A data synchronization point is a point in time. It is used to assess the way in which data backups relate to each other. Data backups need to be related to each other correctly when considering the time of day they were made, or their relationship to computer system activity events. A data synchronization point is a point in time when a set of backups exist which if restored from can be synchronized to the same point in time. Often this point in time is some hours before the last backup is completed, i.e., some hours before the data synchronization point. Backups that have no synchronization points are generally useless.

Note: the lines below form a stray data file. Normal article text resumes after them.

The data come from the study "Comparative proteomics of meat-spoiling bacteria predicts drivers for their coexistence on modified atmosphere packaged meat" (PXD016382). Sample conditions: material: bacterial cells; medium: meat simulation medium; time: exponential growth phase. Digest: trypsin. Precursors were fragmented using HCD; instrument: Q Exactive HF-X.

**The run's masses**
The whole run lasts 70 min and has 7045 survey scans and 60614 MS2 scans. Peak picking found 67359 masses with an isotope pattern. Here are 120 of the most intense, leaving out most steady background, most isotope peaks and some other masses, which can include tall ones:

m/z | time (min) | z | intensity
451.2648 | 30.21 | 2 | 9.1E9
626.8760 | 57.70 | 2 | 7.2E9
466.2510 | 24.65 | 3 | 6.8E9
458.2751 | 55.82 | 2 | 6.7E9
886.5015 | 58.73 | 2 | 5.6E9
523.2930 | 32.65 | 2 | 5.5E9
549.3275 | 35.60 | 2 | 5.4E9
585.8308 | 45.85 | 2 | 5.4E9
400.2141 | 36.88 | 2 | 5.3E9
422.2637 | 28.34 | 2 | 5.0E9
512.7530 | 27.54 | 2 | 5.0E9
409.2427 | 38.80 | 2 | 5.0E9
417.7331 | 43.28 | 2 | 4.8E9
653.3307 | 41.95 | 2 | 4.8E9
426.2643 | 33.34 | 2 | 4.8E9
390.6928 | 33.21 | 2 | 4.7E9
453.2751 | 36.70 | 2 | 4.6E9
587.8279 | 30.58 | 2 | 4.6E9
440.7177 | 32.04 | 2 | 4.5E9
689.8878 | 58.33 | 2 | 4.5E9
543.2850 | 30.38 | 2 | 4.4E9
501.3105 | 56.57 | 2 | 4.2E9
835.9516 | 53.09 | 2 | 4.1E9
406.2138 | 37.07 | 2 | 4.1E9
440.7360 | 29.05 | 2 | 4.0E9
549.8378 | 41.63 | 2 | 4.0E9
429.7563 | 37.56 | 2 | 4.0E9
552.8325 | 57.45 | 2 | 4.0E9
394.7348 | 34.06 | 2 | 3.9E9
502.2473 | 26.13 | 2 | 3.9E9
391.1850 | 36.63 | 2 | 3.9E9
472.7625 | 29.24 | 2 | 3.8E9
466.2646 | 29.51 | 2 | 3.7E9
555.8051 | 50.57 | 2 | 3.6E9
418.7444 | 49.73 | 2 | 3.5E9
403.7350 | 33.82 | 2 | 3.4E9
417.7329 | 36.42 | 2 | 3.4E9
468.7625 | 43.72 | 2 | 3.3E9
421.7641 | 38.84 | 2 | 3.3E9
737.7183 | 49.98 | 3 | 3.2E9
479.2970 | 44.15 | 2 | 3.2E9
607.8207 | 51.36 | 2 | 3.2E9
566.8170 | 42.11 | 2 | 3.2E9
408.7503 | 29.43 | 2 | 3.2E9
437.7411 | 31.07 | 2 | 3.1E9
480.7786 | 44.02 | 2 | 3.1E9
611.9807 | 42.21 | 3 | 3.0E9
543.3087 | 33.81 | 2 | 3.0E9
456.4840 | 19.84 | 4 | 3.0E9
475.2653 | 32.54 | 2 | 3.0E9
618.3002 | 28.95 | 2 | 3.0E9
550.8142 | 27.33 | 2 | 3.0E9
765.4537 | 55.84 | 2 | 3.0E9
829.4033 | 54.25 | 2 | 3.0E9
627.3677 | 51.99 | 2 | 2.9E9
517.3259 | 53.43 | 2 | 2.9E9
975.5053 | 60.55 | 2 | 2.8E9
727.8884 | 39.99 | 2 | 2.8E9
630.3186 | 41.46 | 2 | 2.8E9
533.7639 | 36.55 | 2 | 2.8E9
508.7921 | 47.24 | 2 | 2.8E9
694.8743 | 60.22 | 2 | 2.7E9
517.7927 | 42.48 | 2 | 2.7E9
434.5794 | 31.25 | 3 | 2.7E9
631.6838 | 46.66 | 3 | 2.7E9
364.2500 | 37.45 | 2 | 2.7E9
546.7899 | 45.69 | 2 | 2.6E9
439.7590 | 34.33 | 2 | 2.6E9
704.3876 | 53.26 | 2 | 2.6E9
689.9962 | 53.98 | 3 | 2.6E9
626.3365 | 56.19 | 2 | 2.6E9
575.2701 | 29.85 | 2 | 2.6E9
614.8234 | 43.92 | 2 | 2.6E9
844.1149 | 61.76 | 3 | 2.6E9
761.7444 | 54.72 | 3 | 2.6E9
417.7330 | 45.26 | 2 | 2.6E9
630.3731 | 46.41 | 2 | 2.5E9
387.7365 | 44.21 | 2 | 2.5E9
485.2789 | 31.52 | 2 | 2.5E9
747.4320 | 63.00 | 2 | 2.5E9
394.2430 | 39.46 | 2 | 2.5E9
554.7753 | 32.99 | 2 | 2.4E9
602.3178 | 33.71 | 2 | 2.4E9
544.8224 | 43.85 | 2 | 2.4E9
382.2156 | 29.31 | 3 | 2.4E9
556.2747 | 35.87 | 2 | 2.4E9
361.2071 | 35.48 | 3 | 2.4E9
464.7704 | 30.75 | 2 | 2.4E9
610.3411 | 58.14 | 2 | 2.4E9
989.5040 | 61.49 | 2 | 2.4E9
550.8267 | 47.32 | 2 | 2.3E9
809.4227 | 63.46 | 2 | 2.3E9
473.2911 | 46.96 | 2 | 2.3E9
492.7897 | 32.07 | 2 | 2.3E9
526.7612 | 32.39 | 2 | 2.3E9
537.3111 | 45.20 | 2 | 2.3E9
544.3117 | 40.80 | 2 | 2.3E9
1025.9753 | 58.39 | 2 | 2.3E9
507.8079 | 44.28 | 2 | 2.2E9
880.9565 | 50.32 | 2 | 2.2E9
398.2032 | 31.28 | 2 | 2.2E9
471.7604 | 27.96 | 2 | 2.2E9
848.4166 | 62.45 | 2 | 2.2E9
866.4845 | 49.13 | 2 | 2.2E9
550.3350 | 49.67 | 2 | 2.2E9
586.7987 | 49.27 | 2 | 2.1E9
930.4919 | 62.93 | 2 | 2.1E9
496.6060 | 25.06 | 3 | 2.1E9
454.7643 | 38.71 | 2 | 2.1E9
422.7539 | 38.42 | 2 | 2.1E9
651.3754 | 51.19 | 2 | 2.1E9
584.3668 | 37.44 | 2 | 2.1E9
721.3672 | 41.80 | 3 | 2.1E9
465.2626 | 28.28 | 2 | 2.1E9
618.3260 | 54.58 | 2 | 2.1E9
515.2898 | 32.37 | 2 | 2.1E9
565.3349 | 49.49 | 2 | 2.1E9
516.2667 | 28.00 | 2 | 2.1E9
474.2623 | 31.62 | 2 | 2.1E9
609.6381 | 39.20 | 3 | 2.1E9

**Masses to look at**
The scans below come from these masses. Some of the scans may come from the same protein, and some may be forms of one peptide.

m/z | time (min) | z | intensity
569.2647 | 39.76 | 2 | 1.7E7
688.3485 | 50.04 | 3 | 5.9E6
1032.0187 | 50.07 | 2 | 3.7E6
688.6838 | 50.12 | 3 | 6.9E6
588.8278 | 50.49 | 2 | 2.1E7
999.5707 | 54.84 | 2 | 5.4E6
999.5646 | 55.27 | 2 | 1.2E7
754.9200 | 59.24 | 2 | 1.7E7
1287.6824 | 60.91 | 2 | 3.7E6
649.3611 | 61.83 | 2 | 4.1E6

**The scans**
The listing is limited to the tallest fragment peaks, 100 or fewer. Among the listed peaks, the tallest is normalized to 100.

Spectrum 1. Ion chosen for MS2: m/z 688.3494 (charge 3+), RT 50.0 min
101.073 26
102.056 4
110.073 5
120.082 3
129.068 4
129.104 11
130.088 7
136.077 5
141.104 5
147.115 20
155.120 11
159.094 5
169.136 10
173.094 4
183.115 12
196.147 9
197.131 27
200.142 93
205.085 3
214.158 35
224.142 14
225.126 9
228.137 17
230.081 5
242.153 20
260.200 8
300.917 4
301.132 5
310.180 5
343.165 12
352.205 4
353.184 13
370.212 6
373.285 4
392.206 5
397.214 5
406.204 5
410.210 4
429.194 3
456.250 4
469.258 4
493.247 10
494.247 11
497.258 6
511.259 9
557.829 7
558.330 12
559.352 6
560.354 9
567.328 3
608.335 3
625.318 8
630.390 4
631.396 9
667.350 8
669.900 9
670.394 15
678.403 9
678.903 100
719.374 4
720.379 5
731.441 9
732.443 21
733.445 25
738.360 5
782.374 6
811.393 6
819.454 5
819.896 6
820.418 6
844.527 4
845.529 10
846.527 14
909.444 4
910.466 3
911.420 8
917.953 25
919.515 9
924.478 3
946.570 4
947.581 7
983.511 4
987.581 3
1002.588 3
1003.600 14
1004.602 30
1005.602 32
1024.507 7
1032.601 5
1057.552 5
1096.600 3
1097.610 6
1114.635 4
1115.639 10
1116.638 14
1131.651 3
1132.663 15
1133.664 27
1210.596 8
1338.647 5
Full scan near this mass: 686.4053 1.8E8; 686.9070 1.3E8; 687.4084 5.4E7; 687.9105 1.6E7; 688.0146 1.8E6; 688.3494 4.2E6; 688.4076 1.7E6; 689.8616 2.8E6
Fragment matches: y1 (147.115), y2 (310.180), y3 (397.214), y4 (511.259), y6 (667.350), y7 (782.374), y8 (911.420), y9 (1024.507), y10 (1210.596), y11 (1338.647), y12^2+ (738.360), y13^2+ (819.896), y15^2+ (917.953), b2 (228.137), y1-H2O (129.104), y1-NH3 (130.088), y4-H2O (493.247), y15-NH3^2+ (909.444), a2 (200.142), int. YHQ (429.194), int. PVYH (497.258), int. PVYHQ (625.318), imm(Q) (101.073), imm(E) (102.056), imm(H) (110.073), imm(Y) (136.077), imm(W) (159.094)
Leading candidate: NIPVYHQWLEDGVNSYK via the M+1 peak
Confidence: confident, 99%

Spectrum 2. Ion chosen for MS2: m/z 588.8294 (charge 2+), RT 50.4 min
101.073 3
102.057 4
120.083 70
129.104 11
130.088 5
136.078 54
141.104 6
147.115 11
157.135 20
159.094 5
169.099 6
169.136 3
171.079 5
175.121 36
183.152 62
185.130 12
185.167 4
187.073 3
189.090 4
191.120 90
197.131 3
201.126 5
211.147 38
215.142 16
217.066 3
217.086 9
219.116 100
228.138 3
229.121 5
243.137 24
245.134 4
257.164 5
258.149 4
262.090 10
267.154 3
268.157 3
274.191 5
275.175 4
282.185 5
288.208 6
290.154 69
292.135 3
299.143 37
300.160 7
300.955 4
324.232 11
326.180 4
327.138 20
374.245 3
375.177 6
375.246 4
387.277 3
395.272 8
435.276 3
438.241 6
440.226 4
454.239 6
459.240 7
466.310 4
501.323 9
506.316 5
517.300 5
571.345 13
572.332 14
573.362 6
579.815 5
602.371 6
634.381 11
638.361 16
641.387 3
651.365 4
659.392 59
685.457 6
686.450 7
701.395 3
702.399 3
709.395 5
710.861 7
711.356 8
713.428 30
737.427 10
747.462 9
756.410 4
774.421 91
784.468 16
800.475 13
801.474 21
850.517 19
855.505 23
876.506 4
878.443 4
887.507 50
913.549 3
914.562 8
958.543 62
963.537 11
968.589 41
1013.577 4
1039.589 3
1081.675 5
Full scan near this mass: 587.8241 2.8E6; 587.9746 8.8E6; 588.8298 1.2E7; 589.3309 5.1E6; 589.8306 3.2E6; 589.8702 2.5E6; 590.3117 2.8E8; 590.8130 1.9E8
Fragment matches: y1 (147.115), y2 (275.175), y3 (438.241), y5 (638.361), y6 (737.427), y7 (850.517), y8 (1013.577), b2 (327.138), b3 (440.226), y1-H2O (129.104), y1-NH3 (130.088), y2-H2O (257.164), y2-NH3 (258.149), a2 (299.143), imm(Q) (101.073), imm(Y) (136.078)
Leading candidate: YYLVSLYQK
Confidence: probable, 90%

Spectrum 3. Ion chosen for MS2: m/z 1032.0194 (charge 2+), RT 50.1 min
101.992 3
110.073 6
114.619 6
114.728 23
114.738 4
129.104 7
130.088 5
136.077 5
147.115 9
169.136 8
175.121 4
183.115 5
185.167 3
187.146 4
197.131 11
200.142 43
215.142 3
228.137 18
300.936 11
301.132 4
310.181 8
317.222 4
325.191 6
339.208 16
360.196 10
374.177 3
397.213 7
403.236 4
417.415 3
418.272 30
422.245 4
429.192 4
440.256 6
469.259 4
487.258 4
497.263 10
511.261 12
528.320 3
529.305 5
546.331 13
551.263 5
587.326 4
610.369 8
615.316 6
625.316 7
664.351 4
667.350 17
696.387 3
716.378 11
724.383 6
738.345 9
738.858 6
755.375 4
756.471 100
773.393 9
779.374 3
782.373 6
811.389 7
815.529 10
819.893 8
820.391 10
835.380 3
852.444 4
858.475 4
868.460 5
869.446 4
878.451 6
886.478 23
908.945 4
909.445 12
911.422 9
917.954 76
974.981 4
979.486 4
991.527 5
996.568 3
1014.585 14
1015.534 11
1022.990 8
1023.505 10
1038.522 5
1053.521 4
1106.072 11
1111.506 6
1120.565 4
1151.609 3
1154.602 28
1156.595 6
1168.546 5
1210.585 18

A frequent mistake when setting RPO for traditional daily tape offsited backups is to assume 24 hours for the RPO. This mistake is the result of not considering that the RPO time begins with the start of the first data backup used in the synchronization point; and must also include time for boxing the tapes; the inevitable contingency time that must be allowed for "waiting for courier transport"; loading and final escape from site (not always at exactly the same time of day – the RPO must be increased by an amount of time equivalent to any such variability). It is also risky to assume that tapes will always be physically intact – the RPO should include enough time to use a previous synchronization point, too.